Skip to main content

Kislak Chair for the Study of the History and Cultures of the Early Americas

Previous Kislak Chair

Stephen Houston

Stephen Houston. Photo courtesy of the John D. & Catherine T. MacArthur Foundation. External

The Library of Congress appointed Stephen Houston, an anthropologist, archaeologist and epigrapher, as the inaugural Jay I. Kislak Chair for the Study of the History and Cultures of the Early Americas at the John W. Kluge Center.

He began his tenure on September 2018 and worked on a project titled “Classic Choreography: The Meaning of Ancient Maya Movement.”

Stephen Houston is the Dupee Family Professor of Social Science and a professor in the Department of Anthropology at Brown University. He has worked on the excavations of several major Mayan cities, most recently the ancient city of El Zotz in Guatemala and on collaborative advances in mapping with lidar technology. His interpretations of stylized representations of the human body reveal the concepts that underlie ancient Maya existence and his research on writing around the world reconstructs how early scripts begin, flourish and die. A major participant in the decipherment of Maya script, Houston draws on inscriptions and figural art to reconstruct the political and social structure of Mayan civilization, including the dynamics of royal court life and the role of religion.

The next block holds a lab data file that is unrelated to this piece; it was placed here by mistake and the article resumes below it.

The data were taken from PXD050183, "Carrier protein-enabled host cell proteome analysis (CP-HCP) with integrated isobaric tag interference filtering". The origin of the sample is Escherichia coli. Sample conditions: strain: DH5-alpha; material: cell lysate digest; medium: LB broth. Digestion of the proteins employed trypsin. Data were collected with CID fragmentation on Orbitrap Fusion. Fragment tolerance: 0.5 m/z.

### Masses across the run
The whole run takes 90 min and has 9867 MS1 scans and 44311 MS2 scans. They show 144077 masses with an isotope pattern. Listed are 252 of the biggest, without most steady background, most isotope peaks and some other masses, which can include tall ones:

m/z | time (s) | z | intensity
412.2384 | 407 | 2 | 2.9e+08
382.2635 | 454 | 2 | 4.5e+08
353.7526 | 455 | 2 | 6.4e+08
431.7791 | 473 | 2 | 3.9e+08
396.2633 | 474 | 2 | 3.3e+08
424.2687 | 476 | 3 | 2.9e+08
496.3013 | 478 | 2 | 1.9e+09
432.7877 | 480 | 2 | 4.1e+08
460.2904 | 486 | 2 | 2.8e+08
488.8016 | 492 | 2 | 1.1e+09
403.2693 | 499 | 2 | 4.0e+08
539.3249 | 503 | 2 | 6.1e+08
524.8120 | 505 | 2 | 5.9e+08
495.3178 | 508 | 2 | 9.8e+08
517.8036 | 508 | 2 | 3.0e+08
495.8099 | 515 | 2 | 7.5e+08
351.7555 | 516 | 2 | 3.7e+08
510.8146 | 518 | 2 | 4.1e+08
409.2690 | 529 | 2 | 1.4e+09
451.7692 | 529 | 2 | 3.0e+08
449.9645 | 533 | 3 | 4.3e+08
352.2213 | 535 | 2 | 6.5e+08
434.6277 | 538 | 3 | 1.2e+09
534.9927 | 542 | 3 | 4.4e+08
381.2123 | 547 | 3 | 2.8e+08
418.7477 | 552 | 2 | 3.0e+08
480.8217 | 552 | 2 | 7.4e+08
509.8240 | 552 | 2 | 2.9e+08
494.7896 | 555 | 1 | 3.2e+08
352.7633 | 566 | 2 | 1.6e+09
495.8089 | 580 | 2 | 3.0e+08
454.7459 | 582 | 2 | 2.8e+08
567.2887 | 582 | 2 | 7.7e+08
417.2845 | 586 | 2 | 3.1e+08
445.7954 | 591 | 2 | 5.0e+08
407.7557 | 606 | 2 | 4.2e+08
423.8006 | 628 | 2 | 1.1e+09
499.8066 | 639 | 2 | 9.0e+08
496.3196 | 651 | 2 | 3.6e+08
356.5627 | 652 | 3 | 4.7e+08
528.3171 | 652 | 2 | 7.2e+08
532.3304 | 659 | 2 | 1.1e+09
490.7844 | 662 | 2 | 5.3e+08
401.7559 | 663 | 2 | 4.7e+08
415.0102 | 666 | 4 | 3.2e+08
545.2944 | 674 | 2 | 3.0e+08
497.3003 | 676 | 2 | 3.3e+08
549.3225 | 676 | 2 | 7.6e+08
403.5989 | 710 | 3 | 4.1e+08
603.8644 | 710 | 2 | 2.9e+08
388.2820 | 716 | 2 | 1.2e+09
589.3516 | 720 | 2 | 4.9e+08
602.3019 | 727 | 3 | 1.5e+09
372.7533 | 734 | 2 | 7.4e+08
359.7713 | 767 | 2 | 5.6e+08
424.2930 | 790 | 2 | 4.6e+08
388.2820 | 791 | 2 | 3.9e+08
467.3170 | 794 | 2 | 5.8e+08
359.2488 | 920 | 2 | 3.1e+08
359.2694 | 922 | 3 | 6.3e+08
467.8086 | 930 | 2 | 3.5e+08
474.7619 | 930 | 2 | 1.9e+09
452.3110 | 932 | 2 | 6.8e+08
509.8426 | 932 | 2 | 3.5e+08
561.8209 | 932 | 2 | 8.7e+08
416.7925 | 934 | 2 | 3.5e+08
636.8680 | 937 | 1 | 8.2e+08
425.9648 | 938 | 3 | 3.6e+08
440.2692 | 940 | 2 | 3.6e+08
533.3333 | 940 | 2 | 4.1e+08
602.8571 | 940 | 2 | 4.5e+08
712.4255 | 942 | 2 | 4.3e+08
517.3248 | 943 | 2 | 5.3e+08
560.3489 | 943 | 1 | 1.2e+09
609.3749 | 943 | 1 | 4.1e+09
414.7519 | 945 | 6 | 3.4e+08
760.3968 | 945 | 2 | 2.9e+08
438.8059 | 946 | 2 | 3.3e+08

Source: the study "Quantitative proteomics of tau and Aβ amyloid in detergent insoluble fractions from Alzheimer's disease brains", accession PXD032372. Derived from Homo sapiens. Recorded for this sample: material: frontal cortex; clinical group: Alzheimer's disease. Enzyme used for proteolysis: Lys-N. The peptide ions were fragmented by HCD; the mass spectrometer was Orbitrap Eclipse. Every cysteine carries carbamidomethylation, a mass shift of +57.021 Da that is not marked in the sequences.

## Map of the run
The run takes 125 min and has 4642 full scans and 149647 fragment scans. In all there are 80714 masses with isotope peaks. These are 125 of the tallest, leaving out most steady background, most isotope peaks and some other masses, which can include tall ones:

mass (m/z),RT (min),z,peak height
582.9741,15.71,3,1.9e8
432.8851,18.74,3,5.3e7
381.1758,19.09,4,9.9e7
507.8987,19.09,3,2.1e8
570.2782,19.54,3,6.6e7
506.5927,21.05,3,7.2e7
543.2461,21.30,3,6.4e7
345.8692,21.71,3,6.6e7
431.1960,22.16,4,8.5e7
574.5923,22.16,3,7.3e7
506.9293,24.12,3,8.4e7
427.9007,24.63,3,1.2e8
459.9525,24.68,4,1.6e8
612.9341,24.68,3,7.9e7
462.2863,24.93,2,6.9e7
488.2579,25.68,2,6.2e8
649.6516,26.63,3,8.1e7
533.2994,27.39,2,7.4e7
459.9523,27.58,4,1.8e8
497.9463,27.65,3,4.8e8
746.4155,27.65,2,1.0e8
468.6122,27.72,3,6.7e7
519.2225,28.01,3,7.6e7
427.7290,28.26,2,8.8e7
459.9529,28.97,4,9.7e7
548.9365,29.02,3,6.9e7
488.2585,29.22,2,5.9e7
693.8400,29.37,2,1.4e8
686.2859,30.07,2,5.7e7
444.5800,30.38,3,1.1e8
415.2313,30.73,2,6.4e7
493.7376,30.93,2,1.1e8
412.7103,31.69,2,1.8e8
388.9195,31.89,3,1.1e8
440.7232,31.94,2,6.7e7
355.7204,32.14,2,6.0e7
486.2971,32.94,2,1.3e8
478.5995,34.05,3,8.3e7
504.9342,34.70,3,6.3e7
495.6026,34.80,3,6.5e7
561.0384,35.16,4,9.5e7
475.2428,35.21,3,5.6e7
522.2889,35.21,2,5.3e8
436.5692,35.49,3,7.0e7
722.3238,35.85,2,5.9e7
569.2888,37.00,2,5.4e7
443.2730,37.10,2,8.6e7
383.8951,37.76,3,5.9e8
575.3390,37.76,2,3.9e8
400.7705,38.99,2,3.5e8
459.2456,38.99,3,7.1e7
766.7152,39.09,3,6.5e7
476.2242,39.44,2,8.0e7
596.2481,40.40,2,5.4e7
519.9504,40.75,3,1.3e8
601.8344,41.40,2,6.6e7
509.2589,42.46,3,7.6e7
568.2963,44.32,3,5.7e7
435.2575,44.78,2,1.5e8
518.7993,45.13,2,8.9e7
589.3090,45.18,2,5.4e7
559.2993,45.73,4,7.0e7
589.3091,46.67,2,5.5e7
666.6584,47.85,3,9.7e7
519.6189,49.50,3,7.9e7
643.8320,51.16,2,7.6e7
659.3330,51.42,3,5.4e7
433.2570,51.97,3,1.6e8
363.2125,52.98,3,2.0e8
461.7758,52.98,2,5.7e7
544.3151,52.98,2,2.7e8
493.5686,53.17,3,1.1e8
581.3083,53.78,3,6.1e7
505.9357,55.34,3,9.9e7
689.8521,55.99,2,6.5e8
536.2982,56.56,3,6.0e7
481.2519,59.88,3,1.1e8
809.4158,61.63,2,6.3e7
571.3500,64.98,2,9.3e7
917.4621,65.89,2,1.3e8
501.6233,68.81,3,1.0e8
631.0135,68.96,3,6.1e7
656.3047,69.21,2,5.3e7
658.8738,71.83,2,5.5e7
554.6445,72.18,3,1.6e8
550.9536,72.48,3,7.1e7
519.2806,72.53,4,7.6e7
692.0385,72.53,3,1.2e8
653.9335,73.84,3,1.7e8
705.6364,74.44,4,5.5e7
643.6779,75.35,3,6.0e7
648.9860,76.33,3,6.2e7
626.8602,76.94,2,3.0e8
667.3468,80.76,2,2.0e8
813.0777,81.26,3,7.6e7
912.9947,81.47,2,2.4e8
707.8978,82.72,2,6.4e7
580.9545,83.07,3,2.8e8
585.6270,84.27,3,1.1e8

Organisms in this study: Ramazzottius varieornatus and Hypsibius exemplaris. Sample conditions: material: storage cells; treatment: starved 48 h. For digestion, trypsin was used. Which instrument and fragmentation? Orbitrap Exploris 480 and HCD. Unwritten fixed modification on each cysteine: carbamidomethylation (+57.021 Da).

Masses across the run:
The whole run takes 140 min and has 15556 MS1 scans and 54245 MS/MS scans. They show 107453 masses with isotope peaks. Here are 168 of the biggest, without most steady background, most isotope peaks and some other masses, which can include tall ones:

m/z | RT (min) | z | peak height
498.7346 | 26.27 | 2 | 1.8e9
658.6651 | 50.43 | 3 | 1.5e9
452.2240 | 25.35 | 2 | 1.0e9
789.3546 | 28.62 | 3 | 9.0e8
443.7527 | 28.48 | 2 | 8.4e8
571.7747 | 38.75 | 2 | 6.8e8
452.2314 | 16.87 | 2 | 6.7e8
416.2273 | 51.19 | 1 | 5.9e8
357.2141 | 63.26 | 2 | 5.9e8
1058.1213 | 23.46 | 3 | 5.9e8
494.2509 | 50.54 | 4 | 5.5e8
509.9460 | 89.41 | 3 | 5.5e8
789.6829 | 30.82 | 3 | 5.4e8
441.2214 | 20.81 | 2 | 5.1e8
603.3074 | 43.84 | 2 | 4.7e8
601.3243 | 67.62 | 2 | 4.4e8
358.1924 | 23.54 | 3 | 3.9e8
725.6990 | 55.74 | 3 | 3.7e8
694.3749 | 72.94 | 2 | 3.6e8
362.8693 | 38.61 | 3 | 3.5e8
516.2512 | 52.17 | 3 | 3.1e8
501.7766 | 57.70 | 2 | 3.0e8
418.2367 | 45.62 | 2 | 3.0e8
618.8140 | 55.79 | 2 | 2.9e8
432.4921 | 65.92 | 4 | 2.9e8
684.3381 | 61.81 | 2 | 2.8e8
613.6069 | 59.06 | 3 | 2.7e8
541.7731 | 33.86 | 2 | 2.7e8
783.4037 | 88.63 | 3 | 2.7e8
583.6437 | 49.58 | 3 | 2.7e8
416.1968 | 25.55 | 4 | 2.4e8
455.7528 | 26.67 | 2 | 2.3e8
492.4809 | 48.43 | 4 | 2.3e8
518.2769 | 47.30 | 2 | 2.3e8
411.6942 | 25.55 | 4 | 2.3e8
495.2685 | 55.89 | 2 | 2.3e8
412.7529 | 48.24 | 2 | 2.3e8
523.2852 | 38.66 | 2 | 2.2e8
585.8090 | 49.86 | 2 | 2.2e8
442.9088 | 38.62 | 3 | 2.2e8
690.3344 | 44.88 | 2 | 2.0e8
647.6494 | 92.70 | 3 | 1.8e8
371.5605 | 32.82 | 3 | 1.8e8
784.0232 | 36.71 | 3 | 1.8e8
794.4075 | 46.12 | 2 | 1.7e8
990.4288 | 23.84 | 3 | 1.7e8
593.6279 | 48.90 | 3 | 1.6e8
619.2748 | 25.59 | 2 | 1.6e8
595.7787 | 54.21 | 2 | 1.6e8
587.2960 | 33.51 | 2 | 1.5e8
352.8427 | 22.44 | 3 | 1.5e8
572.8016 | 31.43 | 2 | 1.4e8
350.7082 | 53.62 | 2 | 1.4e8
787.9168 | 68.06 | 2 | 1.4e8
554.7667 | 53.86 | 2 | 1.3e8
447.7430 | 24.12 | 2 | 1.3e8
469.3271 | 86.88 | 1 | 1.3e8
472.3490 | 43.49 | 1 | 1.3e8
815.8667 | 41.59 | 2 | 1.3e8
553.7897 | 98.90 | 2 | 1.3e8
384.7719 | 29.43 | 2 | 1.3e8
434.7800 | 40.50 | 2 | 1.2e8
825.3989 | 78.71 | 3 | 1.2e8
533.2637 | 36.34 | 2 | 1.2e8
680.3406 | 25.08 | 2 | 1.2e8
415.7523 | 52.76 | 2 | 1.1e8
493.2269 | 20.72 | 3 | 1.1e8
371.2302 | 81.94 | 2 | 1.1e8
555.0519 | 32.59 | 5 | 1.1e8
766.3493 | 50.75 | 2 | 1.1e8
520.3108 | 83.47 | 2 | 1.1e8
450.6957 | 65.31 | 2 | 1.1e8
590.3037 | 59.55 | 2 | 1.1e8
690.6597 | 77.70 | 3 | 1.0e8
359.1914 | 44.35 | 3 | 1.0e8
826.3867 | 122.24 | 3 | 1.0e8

Learn More About Stephen Houston

Stephen Houston delivers the Kislak Lecture titled "Flint, Shield, and Fire: Exploring Ancient Maya Warfare". Drawing on recent explorations, Houston showcased the Lidar technology now revolutionizing the study of Pre-Columbian civilizations.

The following materials link to fuller bibliographic information in the Library of Congress Online Catalog. Links to digital content are provided when available.

The following posts appeared in the Library of Congress blog—Insights: the Scholarly Work of the John W. Kluge Center. This blog shares the knowledge gleaned from the research of top scholars in the humanities and social sciences in residence at the Library of Congress. Links to digital content are provided when available.

The following item appeared in News from the Library of Congress, a service of the Library's Office of Communications.

The following links feature presentations by Stephen Houston available on the external site YouTube.